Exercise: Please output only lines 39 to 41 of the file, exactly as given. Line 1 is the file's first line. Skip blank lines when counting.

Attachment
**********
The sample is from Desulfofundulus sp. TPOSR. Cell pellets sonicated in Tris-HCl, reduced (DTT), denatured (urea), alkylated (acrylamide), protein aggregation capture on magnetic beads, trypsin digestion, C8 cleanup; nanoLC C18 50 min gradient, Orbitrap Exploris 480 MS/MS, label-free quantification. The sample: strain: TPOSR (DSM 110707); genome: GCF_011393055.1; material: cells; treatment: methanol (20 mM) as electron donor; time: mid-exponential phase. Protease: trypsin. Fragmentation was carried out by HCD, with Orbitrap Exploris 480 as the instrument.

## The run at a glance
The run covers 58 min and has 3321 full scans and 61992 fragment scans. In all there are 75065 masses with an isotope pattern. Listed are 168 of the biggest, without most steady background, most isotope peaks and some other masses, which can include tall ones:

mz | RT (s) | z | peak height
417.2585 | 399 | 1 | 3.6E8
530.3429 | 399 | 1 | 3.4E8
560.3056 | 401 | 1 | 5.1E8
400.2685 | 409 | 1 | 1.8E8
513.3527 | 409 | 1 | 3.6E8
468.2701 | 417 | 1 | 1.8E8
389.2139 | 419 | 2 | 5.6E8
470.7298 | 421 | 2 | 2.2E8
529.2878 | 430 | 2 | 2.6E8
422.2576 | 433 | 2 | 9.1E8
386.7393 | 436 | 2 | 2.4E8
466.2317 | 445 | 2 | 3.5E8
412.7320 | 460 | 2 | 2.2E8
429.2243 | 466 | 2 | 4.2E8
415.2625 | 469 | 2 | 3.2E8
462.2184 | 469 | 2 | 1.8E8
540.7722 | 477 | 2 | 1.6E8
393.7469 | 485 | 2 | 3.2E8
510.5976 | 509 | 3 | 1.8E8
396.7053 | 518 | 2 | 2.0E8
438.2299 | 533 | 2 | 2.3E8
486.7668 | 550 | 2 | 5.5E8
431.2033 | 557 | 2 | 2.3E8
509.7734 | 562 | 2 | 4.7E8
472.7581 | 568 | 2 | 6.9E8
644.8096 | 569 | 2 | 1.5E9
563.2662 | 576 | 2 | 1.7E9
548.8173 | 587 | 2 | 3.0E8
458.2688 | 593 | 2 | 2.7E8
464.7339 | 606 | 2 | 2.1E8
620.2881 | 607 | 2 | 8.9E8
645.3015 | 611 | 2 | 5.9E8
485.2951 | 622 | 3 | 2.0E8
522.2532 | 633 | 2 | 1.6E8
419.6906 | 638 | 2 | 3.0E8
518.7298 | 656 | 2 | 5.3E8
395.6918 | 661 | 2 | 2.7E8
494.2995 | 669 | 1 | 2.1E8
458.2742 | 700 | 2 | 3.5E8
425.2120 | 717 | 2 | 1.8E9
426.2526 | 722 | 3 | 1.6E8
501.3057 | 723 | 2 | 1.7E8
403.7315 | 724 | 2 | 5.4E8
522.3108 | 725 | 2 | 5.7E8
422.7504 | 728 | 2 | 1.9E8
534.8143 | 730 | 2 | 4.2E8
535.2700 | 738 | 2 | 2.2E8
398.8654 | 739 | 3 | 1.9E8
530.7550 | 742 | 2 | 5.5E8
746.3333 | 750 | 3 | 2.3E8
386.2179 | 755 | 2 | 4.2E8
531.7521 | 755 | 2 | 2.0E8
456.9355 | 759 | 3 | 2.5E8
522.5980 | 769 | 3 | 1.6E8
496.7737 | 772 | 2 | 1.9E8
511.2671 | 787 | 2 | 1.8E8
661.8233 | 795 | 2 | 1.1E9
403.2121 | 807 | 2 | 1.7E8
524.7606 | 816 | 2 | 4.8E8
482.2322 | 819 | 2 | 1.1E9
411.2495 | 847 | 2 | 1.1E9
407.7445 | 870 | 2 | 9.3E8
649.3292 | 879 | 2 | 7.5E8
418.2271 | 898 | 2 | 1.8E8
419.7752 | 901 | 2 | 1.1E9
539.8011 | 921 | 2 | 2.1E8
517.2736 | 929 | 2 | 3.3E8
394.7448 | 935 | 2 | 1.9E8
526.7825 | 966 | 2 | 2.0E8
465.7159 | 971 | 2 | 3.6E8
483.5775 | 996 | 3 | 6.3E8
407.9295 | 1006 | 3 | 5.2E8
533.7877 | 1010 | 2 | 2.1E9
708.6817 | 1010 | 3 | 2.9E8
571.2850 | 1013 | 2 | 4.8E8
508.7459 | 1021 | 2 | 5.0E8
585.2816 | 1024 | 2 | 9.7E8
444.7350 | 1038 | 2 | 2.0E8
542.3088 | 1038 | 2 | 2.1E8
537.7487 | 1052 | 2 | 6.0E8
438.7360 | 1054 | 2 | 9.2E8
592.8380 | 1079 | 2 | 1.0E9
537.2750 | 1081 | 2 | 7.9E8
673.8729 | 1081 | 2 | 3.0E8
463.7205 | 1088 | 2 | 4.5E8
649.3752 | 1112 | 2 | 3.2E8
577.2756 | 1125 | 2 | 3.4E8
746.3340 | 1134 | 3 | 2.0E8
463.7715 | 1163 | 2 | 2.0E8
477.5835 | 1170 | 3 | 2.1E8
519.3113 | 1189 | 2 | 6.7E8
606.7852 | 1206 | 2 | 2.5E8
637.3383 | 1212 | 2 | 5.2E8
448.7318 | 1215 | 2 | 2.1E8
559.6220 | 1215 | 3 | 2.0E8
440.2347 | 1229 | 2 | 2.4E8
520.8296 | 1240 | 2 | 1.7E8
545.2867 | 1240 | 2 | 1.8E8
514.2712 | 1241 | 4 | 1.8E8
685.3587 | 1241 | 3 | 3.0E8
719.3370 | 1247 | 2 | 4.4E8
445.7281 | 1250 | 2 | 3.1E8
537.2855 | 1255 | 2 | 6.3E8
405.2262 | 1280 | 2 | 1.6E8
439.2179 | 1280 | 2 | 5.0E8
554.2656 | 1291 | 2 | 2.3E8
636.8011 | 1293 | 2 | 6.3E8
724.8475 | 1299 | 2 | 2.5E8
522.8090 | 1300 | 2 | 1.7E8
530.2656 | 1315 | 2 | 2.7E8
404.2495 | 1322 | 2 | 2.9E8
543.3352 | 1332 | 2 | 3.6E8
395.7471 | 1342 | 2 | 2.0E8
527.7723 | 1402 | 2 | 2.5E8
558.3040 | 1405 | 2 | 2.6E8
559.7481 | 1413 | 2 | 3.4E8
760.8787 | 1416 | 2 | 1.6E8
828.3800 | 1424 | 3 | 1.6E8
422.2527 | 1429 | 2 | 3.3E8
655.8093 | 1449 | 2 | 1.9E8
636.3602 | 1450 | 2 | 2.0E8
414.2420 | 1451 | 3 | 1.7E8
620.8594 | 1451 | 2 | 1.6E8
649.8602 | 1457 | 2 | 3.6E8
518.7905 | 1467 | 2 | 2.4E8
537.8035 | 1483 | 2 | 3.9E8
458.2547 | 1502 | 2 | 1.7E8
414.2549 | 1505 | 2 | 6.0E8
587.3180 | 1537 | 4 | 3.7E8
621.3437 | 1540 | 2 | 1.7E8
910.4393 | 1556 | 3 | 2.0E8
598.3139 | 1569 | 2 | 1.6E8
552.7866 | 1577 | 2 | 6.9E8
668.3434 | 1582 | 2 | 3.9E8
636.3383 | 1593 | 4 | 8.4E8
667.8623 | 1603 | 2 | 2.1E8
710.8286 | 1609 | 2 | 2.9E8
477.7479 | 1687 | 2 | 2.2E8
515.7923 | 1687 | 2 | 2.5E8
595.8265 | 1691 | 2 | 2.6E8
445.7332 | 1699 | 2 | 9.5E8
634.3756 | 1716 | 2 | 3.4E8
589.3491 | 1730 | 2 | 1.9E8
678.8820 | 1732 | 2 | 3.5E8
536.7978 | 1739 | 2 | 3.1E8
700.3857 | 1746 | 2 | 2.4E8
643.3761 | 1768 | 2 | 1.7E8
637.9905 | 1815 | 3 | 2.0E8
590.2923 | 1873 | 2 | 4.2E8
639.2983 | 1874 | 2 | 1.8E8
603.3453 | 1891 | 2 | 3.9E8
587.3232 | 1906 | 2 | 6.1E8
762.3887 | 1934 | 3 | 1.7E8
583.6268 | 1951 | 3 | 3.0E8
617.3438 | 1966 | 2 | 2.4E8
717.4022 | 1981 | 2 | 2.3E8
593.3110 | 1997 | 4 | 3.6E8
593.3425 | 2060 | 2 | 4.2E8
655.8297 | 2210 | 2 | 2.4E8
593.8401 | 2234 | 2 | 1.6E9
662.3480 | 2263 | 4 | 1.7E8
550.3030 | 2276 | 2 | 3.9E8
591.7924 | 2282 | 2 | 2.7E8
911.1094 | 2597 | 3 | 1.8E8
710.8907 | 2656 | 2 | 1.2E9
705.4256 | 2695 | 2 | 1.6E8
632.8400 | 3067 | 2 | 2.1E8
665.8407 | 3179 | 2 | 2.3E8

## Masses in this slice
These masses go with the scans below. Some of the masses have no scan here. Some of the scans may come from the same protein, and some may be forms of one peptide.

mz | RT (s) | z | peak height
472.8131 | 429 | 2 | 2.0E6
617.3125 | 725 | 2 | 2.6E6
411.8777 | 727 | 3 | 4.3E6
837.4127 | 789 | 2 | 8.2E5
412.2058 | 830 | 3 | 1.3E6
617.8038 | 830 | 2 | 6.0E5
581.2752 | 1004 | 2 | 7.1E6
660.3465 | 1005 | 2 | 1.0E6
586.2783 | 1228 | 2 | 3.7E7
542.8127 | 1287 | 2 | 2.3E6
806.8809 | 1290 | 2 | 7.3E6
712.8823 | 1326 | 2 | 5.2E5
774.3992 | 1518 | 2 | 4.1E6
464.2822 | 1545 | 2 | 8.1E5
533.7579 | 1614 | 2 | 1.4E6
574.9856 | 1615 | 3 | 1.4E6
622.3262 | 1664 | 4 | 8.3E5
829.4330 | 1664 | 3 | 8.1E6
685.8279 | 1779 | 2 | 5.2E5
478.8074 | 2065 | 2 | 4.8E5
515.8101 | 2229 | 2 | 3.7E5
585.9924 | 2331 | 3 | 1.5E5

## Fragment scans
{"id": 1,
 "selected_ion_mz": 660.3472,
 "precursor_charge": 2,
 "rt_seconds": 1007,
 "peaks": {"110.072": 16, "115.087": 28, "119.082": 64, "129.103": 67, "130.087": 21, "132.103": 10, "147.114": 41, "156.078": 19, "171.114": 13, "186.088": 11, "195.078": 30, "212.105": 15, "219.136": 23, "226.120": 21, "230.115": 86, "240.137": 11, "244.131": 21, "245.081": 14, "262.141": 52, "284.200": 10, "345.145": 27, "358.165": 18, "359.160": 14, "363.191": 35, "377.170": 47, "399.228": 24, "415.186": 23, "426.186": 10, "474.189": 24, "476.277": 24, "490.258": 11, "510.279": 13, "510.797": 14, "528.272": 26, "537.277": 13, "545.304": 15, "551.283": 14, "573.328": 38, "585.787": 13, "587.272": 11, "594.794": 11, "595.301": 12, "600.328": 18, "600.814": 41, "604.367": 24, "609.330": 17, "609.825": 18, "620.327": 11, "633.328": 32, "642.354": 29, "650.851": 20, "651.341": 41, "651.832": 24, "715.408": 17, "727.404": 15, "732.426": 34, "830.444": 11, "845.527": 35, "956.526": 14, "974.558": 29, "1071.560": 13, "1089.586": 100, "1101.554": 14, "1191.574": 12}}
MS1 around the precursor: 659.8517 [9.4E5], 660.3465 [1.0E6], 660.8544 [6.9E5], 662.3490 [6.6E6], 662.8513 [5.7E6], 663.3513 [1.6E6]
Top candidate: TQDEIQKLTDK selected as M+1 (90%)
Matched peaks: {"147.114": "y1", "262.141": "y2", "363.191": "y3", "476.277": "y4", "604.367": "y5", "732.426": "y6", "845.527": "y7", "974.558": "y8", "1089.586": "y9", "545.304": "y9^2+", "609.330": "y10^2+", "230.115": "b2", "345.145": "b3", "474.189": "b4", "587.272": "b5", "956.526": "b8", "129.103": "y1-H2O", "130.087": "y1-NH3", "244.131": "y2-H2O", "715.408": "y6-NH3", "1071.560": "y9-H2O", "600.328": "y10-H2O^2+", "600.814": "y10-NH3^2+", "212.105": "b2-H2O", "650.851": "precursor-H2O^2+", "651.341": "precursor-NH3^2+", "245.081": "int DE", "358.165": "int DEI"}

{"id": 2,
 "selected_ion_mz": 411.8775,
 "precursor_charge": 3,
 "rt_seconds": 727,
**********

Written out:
419.6906 | 638 | 2 | 3.0E8
518.7298 | 656 | 2 | 5.3E8
395.6918 | 661 | 2 | 2.7E8